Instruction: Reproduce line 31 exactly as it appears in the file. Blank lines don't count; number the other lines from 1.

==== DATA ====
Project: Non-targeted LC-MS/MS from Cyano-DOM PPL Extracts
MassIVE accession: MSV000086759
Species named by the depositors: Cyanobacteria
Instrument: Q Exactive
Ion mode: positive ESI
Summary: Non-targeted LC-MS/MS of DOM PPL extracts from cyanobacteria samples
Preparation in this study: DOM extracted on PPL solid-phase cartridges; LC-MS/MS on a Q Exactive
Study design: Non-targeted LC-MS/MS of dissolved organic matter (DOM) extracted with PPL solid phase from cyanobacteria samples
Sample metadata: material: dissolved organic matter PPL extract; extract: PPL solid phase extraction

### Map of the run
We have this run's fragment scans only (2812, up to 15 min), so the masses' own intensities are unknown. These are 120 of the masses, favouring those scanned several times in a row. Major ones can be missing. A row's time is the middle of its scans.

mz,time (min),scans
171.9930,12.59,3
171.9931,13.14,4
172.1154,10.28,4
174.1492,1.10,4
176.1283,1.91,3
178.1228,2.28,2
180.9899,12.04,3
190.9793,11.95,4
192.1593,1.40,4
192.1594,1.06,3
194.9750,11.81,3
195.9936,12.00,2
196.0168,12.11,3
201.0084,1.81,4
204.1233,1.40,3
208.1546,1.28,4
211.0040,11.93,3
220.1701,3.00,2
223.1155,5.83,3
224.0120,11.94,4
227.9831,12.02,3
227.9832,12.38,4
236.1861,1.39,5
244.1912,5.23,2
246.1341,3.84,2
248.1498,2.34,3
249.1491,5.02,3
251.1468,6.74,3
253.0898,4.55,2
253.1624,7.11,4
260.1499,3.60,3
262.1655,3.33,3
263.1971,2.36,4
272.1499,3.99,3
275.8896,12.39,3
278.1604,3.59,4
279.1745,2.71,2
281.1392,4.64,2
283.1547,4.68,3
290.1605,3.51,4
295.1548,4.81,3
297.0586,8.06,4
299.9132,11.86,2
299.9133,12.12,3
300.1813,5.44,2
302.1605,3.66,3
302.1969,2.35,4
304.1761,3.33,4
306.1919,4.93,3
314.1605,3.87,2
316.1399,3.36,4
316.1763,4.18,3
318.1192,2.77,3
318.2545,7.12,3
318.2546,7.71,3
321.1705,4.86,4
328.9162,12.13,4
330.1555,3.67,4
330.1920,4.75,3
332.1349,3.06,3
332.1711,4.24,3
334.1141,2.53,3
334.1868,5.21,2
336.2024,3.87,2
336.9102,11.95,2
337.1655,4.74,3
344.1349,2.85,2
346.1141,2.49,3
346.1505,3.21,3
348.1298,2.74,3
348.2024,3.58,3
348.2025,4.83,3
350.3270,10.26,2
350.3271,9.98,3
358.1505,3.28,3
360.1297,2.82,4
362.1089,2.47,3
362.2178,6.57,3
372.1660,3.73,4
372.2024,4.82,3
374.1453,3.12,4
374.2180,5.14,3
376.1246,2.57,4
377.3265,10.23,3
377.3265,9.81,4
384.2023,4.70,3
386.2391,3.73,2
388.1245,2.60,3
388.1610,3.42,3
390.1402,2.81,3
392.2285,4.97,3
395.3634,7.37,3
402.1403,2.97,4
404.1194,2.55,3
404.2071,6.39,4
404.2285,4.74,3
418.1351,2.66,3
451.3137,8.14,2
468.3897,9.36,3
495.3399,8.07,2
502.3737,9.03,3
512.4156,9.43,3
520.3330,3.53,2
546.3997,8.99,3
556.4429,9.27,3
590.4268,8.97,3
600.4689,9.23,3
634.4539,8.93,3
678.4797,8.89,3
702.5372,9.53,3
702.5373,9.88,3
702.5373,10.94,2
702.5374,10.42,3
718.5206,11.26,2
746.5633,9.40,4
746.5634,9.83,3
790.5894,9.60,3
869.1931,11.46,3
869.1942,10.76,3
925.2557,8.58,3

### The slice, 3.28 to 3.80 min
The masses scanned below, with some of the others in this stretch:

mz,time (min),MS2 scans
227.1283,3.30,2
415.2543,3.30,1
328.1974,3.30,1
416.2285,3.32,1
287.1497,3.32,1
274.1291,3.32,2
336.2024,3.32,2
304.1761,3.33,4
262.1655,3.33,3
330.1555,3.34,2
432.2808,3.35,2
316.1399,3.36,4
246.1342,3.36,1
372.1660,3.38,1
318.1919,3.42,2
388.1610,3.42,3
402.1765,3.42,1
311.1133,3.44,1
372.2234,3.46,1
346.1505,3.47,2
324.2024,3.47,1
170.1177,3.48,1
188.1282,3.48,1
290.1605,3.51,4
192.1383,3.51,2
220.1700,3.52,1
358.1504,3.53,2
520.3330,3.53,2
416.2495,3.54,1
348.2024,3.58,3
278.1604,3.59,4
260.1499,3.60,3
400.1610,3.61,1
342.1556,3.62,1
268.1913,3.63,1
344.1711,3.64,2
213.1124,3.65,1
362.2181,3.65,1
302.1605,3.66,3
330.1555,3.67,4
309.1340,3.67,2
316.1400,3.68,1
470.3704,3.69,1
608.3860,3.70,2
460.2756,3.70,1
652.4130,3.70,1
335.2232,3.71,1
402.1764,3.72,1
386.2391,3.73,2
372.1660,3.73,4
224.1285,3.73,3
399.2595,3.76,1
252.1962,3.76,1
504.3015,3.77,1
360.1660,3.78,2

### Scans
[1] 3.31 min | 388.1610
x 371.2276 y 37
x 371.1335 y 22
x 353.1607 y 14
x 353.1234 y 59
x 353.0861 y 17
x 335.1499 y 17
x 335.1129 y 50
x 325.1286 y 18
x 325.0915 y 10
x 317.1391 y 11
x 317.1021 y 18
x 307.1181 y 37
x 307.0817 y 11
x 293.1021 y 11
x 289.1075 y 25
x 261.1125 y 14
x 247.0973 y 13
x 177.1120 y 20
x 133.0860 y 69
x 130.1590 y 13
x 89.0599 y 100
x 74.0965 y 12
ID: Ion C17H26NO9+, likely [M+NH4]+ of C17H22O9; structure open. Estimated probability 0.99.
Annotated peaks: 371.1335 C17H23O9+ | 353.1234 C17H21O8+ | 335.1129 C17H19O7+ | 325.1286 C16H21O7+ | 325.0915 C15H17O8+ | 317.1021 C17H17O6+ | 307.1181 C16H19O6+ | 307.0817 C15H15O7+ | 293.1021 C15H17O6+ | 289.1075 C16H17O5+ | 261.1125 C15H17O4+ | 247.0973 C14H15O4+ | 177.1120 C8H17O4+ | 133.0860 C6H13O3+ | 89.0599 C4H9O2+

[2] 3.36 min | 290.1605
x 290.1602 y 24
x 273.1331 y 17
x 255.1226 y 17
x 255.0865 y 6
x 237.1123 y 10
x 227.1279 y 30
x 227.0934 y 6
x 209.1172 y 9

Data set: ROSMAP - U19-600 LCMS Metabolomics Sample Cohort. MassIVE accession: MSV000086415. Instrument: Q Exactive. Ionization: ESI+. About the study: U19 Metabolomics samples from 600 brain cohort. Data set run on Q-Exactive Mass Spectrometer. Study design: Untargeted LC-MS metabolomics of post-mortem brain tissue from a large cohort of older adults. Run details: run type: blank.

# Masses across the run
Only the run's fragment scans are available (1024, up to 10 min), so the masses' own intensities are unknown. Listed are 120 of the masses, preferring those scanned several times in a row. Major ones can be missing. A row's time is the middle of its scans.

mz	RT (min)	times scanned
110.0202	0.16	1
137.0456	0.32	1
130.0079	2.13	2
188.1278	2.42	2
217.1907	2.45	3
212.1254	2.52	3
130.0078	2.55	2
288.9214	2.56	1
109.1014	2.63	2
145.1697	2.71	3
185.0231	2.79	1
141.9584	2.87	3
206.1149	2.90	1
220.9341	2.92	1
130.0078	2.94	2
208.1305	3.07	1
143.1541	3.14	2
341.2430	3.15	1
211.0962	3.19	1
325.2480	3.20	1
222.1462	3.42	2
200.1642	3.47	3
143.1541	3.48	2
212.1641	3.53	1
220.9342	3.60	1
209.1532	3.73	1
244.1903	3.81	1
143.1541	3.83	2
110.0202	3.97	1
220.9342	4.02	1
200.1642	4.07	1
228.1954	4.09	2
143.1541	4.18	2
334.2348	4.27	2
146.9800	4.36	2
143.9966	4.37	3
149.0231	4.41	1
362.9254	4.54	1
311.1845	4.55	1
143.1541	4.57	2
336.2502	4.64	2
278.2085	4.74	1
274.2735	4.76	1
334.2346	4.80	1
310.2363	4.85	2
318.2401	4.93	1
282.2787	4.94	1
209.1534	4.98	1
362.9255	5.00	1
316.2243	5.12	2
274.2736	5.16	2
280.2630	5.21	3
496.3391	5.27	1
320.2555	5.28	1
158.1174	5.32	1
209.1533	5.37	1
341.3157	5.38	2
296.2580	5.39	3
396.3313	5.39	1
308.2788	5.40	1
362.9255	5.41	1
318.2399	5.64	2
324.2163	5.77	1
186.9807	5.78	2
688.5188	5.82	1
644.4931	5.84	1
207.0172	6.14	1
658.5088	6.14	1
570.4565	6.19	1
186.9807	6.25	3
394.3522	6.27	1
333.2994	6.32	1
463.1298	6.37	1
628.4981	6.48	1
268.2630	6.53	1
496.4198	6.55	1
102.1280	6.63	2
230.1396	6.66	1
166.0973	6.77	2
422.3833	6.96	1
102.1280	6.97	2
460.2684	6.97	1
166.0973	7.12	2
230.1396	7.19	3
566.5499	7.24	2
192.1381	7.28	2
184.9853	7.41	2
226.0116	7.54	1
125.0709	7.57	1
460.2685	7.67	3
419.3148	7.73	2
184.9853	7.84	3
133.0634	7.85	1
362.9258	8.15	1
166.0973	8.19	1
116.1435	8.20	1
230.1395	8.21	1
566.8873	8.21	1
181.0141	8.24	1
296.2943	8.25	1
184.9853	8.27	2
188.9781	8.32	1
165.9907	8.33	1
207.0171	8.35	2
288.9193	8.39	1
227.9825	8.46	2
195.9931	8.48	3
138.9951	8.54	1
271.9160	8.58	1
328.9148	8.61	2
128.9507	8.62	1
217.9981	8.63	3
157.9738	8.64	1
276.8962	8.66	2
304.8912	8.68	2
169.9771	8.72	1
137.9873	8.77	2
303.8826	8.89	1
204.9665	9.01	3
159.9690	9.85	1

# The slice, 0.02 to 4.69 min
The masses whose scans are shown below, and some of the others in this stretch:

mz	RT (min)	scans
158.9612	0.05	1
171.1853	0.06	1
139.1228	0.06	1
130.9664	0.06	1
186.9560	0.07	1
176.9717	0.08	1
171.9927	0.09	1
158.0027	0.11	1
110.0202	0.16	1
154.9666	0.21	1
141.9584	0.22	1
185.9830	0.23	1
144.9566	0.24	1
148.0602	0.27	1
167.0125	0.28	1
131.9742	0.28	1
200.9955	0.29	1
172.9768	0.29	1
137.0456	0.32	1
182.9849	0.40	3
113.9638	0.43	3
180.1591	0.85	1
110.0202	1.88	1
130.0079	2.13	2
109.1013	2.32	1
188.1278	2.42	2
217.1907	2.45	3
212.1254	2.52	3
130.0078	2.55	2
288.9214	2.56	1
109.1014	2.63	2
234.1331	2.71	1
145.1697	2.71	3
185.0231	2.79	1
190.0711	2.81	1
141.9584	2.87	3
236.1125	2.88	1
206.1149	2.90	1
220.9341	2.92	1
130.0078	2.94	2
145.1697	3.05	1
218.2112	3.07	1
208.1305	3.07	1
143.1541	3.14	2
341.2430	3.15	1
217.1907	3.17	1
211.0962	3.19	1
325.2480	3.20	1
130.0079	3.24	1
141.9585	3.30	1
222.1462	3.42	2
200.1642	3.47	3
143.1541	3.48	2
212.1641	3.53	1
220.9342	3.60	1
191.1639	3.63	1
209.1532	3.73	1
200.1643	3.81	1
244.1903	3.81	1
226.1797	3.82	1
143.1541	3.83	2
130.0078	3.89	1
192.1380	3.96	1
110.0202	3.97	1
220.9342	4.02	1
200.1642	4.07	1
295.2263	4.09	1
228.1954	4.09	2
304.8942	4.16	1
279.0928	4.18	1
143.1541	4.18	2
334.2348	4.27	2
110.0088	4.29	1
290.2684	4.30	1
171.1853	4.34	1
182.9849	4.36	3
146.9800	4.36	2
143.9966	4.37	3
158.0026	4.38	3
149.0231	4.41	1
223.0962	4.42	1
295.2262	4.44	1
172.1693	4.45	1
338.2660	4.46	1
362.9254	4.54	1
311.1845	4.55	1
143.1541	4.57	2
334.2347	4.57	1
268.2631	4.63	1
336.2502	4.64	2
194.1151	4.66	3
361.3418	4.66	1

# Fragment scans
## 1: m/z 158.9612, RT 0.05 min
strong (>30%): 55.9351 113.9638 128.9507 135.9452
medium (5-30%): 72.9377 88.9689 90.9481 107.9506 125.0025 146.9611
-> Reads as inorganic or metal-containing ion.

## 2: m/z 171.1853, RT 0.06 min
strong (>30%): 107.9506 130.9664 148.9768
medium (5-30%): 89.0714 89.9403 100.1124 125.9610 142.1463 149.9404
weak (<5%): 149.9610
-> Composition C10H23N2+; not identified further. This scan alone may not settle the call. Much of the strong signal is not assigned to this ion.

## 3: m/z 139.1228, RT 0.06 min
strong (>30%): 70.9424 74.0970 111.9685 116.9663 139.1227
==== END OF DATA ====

223.1155,5.83,3